Some positron annihilation studies on highly doped and supersaturated N-type silicon
Abstract of thesis entitled
SOME POSITRON ANNIHILATION STUDIES ON HIGHLY DOPED AND SUPERSATURATED N-TYPE SILICON
Submitted by HO KING FUNG
for the degree of Doctor of Philosophy
at The University of Hong Kong
in July 2004
Positron Annihilation Spectroscopy (PAS) is a non-destructive technique that can be extensively used to probe the point defect structures found in solids. The basic physics behind PAS such as implantation, transport, vacancy trapping and annihilation are reviewed together with the various experimental techniques.
Deconvolution algorithms have been applied to Coincidence Doppler Broadening Spectroscopy (CDBS) to improve the effective momentum resolution of the technique. The CDBS system instrumental resolution function is obtained using the 514-keV line from 85Sr.
The generalized least square method with Tikonov-Miller regularization, which incorporates a priori non-negativity constraints, is found to be very effective. Monte-Carlo simulations of CDBS have been used to optimize the deconvolution. The
deconvolution technique, when applied to a series of well annealed polycrystalline metals, gives results that are found to be comparable quality-wise to those obtained by one dimensional Angular Correlation of Annihilation Radiation (ACAR).
An attempt was made to evaluate the significance of ACAR data from positrons trapped in a crystal defect by defect studying the E-center (vacancy-dopant pair) in silicon. The Fourier transformation of the ACAR momentum distribution coming from positrons trapped at the E-center was studied. This gives in real-space the autocorrelation function of the positron-electron wavefunction product at the site of annihilation. Employing the ratio of the autocorrelation function for the E-center and bulk silicon, the positron binding energy to the E-center was estimated. It has been possible to approximately isolate that part of the E-centers?autocorrelation function that originates from the localized defect orbitals and to see spatial features relating to atomic positions in the E-center.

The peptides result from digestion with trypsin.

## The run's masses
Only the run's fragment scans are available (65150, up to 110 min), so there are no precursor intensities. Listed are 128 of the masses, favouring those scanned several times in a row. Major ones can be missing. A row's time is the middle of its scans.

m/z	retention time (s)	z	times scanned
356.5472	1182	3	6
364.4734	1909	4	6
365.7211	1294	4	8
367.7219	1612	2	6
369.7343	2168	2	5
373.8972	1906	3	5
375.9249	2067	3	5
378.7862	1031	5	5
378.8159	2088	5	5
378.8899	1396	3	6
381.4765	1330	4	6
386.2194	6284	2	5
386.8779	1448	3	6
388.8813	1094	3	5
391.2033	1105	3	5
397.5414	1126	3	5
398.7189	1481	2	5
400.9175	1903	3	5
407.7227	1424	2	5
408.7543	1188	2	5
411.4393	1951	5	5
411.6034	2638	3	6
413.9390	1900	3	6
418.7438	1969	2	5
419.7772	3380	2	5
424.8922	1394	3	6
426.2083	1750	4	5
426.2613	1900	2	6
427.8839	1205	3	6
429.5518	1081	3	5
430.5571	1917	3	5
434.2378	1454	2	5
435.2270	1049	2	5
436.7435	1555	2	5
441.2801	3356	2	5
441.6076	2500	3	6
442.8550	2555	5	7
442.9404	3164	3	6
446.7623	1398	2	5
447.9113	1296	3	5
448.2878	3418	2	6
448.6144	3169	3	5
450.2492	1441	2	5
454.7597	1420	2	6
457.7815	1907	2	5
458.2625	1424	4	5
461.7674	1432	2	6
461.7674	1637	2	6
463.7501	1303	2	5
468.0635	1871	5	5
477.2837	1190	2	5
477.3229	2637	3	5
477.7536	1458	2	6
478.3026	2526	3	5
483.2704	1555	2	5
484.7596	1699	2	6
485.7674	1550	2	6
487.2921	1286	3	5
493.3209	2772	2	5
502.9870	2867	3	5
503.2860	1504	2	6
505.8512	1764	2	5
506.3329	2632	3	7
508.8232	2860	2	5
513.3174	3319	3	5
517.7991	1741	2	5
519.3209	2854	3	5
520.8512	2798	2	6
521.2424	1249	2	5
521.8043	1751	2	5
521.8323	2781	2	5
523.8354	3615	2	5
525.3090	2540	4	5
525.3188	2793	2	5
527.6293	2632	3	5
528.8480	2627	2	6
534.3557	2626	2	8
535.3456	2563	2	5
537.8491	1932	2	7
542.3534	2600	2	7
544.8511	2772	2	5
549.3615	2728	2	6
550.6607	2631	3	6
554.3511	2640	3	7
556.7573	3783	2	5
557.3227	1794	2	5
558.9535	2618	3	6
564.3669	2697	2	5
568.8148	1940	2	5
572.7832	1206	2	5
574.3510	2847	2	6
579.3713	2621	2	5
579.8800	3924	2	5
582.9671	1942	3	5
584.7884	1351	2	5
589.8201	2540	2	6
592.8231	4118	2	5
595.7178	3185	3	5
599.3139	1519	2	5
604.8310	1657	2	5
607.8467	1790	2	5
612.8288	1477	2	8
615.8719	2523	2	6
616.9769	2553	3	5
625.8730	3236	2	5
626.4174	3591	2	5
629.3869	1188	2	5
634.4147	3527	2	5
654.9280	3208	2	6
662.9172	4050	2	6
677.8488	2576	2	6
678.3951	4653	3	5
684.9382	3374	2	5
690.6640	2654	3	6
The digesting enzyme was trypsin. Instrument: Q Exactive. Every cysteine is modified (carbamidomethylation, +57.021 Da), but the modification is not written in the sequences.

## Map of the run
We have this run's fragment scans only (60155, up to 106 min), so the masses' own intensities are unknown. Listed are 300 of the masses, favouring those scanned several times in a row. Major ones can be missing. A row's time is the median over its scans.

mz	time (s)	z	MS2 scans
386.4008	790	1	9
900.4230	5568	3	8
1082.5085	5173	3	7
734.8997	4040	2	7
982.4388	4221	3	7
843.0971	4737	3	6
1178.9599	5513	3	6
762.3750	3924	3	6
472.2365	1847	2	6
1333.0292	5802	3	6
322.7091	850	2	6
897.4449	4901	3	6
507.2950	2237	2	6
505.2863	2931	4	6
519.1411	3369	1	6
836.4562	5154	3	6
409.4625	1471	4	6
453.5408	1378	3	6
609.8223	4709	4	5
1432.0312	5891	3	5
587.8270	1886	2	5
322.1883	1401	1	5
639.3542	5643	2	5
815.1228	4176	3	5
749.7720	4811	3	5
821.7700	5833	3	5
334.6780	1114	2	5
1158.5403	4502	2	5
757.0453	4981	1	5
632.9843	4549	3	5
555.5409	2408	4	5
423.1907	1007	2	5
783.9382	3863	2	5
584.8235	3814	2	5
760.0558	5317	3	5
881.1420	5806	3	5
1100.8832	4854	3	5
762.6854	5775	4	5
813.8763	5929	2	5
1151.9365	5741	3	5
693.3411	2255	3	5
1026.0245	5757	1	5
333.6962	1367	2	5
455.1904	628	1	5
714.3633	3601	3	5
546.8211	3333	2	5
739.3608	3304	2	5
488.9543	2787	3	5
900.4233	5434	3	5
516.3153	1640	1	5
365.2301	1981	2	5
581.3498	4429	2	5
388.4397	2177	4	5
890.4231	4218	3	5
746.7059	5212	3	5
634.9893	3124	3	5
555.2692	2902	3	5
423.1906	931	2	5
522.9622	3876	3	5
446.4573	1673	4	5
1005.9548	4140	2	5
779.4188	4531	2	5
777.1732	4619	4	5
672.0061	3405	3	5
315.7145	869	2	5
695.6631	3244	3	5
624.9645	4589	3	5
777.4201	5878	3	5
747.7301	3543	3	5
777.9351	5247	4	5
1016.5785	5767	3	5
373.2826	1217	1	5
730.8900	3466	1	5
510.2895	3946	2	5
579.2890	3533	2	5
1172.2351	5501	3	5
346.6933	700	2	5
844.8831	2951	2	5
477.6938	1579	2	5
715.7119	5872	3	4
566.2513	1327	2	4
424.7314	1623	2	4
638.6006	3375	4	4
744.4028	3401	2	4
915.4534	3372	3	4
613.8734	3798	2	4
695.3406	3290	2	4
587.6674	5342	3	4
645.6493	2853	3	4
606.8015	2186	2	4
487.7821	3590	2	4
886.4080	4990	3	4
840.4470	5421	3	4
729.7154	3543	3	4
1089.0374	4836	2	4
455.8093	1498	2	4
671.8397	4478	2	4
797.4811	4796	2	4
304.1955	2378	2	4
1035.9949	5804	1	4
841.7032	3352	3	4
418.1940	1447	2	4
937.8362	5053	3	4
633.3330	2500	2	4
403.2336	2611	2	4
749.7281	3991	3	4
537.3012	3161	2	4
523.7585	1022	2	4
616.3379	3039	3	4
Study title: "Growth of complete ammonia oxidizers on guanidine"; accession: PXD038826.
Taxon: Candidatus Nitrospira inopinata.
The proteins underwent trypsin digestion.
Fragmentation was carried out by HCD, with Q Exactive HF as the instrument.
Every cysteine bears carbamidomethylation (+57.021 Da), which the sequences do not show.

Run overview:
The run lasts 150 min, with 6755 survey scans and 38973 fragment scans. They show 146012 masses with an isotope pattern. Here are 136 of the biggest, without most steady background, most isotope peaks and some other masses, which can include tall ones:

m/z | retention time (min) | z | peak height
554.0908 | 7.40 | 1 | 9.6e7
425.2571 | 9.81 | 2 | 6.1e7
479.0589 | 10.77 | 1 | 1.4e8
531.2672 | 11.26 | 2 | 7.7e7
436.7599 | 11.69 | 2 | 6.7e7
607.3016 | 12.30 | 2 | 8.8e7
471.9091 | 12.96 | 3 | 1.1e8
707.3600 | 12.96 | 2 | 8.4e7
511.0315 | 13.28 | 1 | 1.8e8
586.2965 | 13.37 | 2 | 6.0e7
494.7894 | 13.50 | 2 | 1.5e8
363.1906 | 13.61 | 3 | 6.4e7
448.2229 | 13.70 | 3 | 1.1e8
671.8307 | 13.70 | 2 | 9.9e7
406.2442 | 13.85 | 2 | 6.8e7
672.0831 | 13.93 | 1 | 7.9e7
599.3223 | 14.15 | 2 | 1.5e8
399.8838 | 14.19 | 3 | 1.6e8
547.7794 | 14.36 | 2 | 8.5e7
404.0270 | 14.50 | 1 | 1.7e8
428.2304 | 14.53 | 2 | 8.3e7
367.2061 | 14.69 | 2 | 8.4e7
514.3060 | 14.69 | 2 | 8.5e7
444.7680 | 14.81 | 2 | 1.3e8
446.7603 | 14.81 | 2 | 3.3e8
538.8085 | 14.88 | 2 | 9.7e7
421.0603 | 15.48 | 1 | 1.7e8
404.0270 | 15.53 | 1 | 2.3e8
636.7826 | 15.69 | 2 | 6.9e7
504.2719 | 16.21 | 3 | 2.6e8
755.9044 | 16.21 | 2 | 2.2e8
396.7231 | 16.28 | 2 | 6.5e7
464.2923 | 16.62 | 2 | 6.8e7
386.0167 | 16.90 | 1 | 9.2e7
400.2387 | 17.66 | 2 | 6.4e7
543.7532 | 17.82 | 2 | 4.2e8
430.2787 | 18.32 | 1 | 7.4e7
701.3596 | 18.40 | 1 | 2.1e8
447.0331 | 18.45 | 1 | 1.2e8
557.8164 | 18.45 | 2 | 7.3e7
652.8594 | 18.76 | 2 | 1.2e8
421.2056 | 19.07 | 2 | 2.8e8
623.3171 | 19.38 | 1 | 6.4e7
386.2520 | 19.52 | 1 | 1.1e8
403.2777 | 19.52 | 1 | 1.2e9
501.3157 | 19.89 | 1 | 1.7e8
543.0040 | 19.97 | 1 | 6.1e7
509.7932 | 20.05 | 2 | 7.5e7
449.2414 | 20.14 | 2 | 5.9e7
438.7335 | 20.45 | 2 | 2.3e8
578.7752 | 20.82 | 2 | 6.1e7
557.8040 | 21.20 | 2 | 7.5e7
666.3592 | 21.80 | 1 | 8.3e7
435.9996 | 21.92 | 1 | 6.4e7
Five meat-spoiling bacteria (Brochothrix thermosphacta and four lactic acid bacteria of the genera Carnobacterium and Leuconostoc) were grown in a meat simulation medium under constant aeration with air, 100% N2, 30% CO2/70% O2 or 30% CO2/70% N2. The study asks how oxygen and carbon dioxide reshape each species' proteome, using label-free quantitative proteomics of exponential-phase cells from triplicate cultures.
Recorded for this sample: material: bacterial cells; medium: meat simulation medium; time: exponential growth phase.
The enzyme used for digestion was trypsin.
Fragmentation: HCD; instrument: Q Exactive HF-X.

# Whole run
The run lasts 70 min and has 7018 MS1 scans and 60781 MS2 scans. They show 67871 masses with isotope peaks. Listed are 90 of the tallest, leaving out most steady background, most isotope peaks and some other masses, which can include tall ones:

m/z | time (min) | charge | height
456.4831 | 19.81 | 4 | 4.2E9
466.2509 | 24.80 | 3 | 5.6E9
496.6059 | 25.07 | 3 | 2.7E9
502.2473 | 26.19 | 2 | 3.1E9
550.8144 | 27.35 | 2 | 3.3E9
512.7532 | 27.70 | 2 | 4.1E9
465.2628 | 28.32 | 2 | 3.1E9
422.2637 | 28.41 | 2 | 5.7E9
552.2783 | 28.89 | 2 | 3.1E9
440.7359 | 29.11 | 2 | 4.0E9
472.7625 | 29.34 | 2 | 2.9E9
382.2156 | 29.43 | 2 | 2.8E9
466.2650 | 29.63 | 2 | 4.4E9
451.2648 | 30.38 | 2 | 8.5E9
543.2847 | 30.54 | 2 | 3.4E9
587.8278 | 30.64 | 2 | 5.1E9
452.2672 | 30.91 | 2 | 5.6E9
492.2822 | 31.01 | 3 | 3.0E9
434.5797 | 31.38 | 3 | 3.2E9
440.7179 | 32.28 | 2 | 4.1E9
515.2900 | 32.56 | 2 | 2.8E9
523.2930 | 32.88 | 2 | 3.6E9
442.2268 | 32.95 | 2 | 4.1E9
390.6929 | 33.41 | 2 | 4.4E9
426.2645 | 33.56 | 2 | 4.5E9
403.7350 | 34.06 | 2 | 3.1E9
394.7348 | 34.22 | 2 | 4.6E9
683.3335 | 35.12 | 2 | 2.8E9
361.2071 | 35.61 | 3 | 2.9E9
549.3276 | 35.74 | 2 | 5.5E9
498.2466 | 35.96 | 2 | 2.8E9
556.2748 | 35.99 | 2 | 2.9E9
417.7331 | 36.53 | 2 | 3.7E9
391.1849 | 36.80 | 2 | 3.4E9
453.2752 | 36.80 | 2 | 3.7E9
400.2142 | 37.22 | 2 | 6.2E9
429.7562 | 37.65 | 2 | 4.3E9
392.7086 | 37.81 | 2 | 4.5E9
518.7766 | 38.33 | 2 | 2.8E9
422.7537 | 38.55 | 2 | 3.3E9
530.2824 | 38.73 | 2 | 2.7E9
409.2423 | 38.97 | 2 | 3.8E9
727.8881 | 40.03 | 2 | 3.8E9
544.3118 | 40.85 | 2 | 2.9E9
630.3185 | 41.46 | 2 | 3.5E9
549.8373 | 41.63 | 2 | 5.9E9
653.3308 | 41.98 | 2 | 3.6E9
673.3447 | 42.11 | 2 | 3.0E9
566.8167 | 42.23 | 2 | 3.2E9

Nonequilibrium processing consisting of ion implantation followed by annealing has been employed to produce supersaturated Antimony doped silicon. The defect structure of the ion implanted region and the post-implanted region have been studied using the Variable Energy Positron Annihilation Spectroscopy (VEPAS) technique. Evidence is given that positrons are trapped into precipitates or get trapped at precipitate boundaries at annealing temperatures less than 600?. Surprisingly, new vacancy defects appear in the implanted region at annealing temperatures over 600?. This is tentatively attributed to the fact that Sb precipitates begin to dissolve at these temperatures into VSb2 type complexes.
School:The University of Hong Kong
School Location:China - Hong Kong SAR
Source Type:Master's Thesis
Keywords:positron annihilation electron spectroscopy silicon crystals defects
Date of Publication:01/01/2005